Those grandkids really are present for her. While she's grown distant from her son emotionally, and her daughter has moved away physically, her grandchildren are emotionally tethered. I was so happy to see a video of Kathy in a sombrero being serenaded for her birthday by the waitstaff at a Mexican restaurant. She was surrounded by her daughter's three adult kids, and she looked so happy.


I still am not convinced this story will have a happy ending. But really, who among us is lucky enough to just close our eyes and die peacefully in our sleep. She is fortunate to have aware and involved young people in her life, and I'm grateful for that.

Saturday, February 08, 2020

Sunday Stealing


1. Is it more important to love or be loved? To love

2. If you had the chance to go back in time and change one thing would you do it? I would have moved faster to pull the plug on a toxic relationship

3. If a doctor gave you five years to live, what would you try to accomplish? I'd try to be more peaceful

4. What is the difference between innocence and ignorance? Innocence implies a certain absence of responsibility. You simply don't know better, or haven't been exposed to something. Ignorance is a perhaps willful lack of knowledge. (Am I making sense? I know what I mean but I'm not sure I'm communicating it effectively.)

5. What is the simplest truth you can express in words? Joy comes from helping others

6. What gives your life meaning? See #5

7. Can there be happiness without sadness?  Pleasure without pain?  Peace without war? For this I turn to my all-time idol, JBKO:
"I have been through a lot and have suffered a great deal. But I have had lots of happy moments, as well. Every moment is different from the other. The good, the bad, hardship, the joy, the tragedy, love, and happiness are interwoven. You cannot separate the good from the bad. And perhaps there is no need to do so, either."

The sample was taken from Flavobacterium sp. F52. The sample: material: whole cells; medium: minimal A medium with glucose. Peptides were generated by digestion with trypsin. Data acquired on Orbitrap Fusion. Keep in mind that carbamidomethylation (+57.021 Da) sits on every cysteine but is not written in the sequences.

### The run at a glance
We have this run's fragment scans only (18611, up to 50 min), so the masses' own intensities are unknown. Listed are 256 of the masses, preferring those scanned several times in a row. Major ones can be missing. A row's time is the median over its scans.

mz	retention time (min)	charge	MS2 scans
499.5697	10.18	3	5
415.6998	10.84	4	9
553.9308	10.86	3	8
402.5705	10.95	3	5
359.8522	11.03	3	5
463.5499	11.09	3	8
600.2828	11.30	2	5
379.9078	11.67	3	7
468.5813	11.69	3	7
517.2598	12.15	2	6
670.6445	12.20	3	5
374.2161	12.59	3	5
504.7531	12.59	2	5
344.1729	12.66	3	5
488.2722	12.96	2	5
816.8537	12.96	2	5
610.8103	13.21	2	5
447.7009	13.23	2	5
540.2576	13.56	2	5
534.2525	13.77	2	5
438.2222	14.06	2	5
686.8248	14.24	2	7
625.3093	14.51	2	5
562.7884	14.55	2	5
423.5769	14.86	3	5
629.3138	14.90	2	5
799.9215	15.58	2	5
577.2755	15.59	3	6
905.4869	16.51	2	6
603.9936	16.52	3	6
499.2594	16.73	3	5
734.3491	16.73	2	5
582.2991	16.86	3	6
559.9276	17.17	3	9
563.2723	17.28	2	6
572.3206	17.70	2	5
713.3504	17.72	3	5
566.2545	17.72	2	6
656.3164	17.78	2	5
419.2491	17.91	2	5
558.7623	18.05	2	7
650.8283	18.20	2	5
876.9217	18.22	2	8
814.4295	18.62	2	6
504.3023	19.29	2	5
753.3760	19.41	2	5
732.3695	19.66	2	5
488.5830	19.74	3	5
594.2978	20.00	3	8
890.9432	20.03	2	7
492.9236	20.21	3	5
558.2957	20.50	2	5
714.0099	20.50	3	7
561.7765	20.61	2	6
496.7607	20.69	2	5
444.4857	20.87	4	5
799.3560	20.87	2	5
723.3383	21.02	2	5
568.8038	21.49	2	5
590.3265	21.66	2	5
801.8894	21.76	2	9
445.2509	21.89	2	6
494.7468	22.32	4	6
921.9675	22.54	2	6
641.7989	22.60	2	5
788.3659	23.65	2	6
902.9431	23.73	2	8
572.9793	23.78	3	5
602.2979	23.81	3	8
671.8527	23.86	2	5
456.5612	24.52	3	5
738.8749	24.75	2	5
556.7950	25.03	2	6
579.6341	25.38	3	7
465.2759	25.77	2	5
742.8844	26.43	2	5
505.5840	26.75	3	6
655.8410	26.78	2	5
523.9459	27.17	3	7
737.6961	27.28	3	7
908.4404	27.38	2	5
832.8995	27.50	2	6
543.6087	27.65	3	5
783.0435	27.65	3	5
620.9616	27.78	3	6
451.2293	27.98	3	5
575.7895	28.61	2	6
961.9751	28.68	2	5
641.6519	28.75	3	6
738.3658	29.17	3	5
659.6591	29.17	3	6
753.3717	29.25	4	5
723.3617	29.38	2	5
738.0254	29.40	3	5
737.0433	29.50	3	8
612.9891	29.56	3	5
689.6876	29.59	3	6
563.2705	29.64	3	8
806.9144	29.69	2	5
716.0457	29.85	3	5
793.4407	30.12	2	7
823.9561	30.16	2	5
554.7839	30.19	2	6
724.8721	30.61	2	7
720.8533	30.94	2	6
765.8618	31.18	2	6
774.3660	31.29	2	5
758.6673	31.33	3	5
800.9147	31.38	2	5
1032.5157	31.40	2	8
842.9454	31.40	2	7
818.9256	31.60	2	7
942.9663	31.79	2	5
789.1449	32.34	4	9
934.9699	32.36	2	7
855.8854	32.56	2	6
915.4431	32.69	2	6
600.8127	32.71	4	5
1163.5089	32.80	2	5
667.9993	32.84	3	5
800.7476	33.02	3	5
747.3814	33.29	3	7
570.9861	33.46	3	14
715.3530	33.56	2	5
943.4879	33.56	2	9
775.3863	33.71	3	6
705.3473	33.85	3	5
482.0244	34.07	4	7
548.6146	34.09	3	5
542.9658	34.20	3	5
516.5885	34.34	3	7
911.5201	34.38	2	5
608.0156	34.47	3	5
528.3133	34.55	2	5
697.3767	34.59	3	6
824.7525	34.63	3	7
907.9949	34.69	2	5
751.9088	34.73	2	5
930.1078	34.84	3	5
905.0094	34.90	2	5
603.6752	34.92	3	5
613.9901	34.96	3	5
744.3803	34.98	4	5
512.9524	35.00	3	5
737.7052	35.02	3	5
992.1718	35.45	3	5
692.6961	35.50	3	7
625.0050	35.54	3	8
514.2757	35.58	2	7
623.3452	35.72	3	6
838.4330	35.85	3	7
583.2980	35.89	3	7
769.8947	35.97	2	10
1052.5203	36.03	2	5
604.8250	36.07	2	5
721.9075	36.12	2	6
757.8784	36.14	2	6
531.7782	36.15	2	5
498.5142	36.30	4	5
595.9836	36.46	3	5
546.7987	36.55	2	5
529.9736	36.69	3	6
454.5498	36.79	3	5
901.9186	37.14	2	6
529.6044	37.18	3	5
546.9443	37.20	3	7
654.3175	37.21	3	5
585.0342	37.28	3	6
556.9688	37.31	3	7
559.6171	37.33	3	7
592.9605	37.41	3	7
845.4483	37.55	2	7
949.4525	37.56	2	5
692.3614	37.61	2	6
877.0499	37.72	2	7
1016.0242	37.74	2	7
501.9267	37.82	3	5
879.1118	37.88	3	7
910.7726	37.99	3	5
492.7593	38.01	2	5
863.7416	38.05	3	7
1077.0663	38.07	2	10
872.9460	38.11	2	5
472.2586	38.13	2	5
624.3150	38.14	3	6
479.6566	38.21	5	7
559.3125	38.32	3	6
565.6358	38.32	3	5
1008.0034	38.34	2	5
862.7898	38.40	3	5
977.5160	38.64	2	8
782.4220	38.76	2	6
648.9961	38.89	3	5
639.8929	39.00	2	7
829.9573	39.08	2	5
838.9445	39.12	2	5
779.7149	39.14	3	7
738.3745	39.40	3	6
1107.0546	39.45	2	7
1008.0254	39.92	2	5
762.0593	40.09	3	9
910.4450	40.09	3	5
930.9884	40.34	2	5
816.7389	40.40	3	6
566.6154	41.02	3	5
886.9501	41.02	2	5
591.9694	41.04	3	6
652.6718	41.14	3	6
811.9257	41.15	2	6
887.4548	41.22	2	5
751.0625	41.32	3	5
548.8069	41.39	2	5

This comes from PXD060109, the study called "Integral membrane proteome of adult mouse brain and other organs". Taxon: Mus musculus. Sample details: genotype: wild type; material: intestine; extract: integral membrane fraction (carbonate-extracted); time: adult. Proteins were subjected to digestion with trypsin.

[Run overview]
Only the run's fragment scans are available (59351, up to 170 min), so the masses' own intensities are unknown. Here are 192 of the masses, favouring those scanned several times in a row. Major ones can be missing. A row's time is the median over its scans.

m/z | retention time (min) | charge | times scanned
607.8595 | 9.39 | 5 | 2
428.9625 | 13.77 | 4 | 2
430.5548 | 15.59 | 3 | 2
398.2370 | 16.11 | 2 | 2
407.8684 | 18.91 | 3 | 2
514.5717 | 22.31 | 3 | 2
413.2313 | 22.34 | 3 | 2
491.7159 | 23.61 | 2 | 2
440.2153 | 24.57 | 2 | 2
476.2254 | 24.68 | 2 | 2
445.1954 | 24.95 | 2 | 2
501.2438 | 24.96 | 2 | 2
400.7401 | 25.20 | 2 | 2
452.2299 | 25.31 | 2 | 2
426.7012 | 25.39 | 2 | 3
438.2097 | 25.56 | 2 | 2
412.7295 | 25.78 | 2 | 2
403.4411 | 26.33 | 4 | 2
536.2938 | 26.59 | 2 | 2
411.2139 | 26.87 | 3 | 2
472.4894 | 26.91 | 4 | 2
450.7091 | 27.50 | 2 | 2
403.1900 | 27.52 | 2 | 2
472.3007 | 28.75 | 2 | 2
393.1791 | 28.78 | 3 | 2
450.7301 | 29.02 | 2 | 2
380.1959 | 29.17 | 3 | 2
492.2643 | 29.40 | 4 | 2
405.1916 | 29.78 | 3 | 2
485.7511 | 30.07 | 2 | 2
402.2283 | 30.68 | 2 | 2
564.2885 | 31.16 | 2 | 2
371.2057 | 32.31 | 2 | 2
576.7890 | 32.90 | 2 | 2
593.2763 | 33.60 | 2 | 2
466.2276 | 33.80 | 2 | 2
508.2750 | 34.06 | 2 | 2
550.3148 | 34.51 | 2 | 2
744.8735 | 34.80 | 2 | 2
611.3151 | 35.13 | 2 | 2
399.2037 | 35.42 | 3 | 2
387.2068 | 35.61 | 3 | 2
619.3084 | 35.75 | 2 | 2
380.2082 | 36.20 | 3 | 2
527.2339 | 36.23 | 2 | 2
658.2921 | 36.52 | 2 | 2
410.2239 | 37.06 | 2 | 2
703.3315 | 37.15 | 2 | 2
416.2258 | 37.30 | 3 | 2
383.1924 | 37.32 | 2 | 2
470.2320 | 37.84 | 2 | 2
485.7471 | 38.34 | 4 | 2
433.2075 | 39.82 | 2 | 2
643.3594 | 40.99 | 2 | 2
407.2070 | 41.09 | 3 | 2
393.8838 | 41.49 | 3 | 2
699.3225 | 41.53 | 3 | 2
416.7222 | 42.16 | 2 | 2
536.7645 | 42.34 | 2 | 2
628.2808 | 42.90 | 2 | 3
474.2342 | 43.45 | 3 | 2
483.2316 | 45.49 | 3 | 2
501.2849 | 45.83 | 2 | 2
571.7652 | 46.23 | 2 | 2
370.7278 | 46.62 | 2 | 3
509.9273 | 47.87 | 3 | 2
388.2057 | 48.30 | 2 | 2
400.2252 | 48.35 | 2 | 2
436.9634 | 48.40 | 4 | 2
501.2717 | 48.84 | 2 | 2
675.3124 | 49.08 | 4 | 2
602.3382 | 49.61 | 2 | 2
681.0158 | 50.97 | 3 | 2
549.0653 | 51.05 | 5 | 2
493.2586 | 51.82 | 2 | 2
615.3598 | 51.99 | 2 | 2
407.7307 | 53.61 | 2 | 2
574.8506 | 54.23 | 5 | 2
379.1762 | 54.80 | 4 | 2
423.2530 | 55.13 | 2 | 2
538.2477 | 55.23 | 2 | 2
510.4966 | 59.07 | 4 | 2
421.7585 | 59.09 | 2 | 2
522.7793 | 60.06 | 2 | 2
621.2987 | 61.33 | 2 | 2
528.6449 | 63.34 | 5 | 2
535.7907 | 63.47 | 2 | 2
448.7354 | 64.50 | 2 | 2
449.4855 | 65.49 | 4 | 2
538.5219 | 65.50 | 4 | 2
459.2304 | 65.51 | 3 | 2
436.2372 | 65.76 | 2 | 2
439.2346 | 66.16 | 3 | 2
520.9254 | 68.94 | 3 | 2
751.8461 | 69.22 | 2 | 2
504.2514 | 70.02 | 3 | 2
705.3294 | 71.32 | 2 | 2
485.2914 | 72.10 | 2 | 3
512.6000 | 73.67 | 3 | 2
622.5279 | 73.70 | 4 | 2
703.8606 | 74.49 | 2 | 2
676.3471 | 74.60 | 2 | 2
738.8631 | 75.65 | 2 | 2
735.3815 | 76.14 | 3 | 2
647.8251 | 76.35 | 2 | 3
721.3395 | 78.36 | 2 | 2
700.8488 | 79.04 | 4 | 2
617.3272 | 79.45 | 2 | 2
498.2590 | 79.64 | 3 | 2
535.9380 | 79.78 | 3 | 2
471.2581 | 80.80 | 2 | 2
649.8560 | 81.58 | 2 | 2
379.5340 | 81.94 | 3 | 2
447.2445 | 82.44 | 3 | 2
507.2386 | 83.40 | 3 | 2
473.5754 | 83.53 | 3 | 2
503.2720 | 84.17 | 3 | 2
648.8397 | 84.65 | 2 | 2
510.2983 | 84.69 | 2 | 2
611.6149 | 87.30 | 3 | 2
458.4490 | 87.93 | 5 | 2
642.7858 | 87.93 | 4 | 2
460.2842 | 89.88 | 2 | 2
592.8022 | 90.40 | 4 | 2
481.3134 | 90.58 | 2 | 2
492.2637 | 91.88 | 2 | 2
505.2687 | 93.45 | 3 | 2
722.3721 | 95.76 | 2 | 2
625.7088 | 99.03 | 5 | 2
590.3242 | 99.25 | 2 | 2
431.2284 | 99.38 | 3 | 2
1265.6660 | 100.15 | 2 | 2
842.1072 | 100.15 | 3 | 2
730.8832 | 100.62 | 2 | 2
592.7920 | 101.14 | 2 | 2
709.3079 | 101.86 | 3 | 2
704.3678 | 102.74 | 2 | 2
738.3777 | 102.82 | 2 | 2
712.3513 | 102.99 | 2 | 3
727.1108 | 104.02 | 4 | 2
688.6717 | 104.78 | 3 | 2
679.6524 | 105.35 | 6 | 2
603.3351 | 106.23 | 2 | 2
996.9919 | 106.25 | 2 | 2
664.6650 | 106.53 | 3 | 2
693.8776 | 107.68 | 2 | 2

8. What’s the one thing you’d like others to remember about you at the end of your life? I was there for them.

9. Is there such a thing as perfect? No

10. What do you love most about yourself? That I have accomplished a great deal professionally with little formal education.

11. Is it more important to do what you love or to love what you are doing? To love what you are doing

12. What do you imagine yourself doing ten years from now? Enjoying retirement or pushing up daisies

13. What small act of kindness were you once shown that you will never forget? About a year and a half ago, a rather powerful coworker (several rungs above me on the ladder) just so happened to witness how I was being treated. She gave me a much-needed pep talk. The right words at the right time. I hope I can pay it forward.

14. To what degree have you controlled the course your life has taken? I'm the one steering this ship.

15. If you looked into the heart of your enemy, what do you think you would find that is different from what is in your own heart? Wow. I think I'd be more shocked by the similarities between us. But in terms of differences? Values.

Let's hear it for The Gold Guy!

Sunday means Oscar. And I looooove Oscar. Here are my daring predictions for the acting categories:

Best Supporting Actress: Laura Dern, who was good as the cut throat divorce lawyer in Marriage Story. I liked Florence Pugh better; her Amy was the highlight of Little Women for me. But I don't vote. Plus, Dern undeniably had some great moments, compassionate to her client and brutal to opposing counsel.